Former Skid Row Resident Letta Makes One of the Year's Best Albums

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Letta
Photo by Purple Tony

"This weather is perfect,” Letta says, greeting me at the gate of his Silver Lake apartment building. After a withering Indian summer, today’s the first ambush of fall: concrete skies and a slight breeze. But Southern California can’t cool enough to capture the deep freeze of Letta’s Testimony, the best L.A. beat album of the year.

The Tucson native born Anthony Nicoletta just got back from his first trip overseas, where the U.K. instrumental grime world welcomed him with open arms. With its video game chaos, rain samples and metropolitan doom, Testimony, released on London’s Coyote Records, is spiritually aligned with the climate and emotional carnage of British producers Burial and Mr. Mitch.

It’s strange to consider such a bleak record coming from psychedelically sunny L.A., until you understand Letta’s backstory — a cross between Requiem for a Dream and The Basketball Diaries but with a happier ending.

From roughly age 14 until a few years ago, Letta was a junkie who paid for his lifestyle by pushing the product. There are too many unglamorous stories: overdoses watched, failed attempts to quit, the brutal methadone addiction that replaced the heroin cravings.

“I should’ve just kicked dope in the beginning — it would’ve been so much easier,” Letta says in his apartment, which is occupied by his cat, Breakfast, and a homemade studio of analog synths and 808 drum machines.

Even though it’s only 70 degrees, he’s dressed as if it’s colder: Adidas beanie and sweatpants, shell tops. Too many tattoos to count.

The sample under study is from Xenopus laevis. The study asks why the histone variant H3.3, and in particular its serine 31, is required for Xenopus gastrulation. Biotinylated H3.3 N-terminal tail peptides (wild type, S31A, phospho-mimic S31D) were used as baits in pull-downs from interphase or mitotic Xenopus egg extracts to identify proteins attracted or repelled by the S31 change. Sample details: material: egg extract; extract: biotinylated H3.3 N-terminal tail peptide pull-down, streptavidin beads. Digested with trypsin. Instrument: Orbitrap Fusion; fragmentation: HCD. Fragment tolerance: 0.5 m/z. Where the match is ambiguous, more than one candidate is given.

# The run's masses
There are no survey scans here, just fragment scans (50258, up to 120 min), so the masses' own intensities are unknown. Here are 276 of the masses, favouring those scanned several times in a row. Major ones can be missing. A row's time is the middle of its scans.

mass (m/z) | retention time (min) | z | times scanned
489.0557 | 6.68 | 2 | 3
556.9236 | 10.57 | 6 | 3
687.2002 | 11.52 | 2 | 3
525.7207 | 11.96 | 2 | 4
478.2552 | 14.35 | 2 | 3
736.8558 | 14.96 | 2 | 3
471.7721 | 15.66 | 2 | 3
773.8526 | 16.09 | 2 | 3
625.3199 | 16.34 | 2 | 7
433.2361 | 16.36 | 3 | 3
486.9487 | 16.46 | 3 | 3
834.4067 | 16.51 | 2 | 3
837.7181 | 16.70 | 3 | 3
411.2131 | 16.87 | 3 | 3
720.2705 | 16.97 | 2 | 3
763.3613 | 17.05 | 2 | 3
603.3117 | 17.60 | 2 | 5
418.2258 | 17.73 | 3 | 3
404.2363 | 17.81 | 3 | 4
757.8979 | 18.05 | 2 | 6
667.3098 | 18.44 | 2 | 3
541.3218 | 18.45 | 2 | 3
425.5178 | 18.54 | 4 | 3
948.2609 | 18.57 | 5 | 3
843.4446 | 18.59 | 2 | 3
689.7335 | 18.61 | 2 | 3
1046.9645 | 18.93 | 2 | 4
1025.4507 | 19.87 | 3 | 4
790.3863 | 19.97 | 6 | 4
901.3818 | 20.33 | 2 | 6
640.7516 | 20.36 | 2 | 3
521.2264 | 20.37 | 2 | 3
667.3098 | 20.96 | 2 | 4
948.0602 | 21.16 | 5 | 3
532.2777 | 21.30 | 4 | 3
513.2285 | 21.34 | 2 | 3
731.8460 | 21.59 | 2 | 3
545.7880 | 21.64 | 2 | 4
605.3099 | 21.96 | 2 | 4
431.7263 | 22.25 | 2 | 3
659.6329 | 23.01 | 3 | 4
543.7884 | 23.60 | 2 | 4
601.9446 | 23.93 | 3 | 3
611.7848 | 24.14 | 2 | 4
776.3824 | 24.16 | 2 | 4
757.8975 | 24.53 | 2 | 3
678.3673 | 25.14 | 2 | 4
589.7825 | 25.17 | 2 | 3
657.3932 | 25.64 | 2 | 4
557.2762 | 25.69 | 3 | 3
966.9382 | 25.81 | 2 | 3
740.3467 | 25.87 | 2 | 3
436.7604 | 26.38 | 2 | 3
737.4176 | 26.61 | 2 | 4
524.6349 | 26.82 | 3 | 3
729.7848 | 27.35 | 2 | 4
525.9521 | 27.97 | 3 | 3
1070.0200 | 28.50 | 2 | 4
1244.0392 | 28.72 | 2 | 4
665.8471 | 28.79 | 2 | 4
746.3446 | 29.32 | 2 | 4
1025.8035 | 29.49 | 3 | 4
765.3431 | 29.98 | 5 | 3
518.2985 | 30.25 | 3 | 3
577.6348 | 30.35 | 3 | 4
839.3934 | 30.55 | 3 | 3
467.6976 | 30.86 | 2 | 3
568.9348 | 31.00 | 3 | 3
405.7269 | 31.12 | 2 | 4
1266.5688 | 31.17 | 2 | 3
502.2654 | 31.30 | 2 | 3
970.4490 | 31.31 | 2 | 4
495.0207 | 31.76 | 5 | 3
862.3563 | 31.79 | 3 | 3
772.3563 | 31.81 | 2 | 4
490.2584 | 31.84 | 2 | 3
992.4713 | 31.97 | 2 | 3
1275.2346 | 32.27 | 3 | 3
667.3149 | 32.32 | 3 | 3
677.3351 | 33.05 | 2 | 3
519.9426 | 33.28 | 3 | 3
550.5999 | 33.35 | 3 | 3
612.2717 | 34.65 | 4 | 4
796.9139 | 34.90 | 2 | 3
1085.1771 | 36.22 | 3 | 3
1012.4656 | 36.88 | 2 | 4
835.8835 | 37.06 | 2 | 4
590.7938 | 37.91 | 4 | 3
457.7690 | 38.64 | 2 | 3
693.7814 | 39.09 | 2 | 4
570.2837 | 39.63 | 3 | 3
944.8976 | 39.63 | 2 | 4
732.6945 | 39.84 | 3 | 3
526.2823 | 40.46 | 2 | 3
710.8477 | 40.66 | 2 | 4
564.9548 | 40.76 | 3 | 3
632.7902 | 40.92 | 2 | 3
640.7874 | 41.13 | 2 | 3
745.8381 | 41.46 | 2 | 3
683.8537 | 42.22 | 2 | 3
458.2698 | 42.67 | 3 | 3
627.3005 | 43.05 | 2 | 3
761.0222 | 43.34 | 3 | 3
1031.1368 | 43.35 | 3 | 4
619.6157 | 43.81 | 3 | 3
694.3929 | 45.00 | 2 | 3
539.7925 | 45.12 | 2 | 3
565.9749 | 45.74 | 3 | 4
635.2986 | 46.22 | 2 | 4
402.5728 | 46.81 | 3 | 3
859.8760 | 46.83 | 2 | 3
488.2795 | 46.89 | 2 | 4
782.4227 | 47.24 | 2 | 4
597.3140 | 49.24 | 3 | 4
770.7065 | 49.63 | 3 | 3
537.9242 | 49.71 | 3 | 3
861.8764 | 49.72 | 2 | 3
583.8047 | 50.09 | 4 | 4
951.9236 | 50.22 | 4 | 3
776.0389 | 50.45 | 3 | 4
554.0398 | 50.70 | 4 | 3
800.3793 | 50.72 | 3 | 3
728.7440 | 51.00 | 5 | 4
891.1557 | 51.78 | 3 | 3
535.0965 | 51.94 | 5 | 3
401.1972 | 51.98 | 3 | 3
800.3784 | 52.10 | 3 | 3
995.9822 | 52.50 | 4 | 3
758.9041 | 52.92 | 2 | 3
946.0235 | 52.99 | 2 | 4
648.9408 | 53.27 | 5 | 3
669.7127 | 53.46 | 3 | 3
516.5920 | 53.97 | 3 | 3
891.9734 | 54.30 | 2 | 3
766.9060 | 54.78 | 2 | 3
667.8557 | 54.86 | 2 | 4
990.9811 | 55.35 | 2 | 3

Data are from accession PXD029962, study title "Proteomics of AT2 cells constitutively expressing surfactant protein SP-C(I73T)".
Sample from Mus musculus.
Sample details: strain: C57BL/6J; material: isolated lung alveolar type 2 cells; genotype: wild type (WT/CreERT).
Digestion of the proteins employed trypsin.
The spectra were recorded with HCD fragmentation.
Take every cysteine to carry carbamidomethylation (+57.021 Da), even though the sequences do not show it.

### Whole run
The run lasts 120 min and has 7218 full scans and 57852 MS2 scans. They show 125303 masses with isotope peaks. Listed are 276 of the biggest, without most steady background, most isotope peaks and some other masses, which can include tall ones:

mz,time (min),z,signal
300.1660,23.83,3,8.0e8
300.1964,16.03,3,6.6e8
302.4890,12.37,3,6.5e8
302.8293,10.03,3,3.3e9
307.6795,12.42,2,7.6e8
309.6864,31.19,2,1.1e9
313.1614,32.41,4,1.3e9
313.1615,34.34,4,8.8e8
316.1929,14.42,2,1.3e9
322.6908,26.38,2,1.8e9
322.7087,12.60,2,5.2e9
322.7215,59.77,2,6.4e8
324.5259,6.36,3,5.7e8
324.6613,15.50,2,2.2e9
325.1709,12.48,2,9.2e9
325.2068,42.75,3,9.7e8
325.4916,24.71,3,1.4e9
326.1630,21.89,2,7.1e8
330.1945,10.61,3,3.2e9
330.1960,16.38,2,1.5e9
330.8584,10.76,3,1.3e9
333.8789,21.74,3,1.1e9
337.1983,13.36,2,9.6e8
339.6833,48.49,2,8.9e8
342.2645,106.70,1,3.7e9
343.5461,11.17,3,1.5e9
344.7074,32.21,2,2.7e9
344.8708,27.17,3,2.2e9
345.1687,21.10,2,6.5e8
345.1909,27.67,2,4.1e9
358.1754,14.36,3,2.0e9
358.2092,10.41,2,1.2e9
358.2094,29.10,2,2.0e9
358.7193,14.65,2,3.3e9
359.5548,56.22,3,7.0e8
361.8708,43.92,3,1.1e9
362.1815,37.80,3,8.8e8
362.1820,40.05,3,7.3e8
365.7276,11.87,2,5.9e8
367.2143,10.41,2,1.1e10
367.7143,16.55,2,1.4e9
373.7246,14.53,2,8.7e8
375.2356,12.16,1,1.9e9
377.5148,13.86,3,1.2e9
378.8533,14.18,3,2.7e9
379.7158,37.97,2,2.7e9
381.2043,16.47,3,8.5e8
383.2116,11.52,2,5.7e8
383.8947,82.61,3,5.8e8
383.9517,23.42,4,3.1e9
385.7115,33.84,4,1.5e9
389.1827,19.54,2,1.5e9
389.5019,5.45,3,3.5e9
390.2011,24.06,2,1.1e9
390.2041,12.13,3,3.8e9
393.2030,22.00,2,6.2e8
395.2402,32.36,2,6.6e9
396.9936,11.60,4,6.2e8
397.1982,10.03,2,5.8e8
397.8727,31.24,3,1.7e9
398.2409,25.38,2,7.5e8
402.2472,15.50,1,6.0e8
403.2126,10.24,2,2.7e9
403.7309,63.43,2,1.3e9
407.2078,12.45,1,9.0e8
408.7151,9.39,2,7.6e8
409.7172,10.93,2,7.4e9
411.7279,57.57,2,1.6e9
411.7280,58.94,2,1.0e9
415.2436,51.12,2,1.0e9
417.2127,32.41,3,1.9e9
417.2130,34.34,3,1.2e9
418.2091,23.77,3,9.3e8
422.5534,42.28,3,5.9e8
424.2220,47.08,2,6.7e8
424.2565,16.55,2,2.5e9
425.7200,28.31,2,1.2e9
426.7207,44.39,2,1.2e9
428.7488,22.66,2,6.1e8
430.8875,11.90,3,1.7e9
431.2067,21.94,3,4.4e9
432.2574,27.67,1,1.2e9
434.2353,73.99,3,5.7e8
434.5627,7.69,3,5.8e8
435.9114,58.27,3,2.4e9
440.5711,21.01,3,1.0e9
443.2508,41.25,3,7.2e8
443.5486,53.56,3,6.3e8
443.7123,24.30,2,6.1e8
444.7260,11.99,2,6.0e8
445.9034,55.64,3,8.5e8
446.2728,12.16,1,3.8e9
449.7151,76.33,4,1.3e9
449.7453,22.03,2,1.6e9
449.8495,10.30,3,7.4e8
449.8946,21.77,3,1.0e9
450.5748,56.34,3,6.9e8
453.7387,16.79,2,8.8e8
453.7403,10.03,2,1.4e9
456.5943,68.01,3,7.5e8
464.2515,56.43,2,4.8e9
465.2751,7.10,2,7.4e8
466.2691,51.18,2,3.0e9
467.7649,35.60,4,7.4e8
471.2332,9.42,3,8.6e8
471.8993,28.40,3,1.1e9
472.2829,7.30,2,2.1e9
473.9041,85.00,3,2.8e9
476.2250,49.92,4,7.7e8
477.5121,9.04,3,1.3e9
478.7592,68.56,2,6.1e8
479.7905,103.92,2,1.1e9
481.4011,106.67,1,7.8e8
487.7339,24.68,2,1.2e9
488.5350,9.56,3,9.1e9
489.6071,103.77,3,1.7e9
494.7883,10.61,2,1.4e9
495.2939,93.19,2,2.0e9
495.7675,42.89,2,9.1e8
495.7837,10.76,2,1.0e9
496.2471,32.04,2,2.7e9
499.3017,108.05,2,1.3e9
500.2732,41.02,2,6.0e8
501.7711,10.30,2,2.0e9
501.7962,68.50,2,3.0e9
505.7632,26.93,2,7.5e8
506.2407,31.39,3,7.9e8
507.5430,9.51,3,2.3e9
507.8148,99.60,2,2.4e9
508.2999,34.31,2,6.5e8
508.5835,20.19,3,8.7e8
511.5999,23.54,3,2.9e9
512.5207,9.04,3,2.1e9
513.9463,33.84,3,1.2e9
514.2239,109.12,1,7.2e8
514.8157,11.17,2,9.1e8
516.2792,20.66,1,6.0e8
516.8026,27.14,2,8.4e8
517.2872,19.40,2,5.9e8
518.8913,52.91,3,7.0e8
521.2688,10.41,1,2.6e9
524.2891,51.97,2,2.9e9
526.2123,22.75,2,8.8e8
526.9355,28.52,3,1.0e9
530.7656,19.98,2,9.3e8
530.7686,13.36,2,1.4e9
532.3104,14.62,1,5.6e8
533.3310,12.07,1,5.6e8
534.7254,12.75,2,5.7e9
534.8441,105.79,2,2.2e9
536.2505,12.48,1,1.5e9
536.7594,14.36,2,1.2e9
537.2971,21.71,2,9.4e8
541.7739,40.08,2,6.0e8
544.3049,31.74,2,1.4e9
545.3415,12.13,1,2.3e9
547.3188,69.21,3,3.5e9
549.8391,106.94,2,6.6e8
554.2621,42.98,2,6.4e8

“Word to any junkie, don’t be a pussy, kick the dope straight up. Even if it takes two weeks — it’ll never take longer than that. Then you’re normal.”

He’s split the last decade among L.A.’s Skid Row, Long Beach, Seattle, Tucson and his uncle’s farm near the Mexican border — where he finally broke the addiction. Even during the worst times, he never stopped making music, DJing for Gonjasufi and producing the Gameboy punk-rap duo Crimekillz.

But only after getting clean did he fully process the emotional disarray of his life.

“I didn’t leave my house for a year after that. After years of being numb, it felt like I’d lived through a movie,” Letta says. “Suddenly, I was 12 again … completely vulnerable. I had nothing to protect me from this world. It freaked me out.”

Writing Testimony was therapy — each song a specific vessel for memory and mourning. It sounds like shooting up under a half-broken neon light.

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“I was in a really sad, dark place, even though I was sober,” Letta says. “I’d see images of growing up … rain and fog in Portland … sitting with this girl on a hill on an island, my grandma’s backyard over the bay in Bellingham … things I thought I’d never see again. They seemed so far away.”

Between the completion of the record and its release earlier this month, Letta repaired the damage with his family members, most of whom he’s been estranged from for more than a decade.

He created the record in isolation, so its reception has been something of a shock to him. U.K. dance-music publications have given unanimous raves. His struggle of the last decade and a half has been validated.

“I just wanted to make my mom, dad and grandparents proud. It’s not like I’m some big star, but having my grandma write me and call me, and my dad reading all this stuff, it’s amazing. They’ve all literally said, ‘I’m so proud of you.’ That was a milestone.

“I was never in it for the money,” Letta adds. “The fact that people care about my music is everything. It’s really strange when you actually achieve your dreams.”

An L.A. native, Jeff Weiss edits Passion of the Weiss and hosts the Shots Fired podcast. Find him online at passionweiss.com.


More from Jeff Weiss:
The Best L.A. Albums of 2015, So Far
Hip-Hop Lawyer Julian Petty Keeps L.A.'s Top Rappers From Signing Shady Deals
How Filipino DJs Came to Dominate West Coast Turntablism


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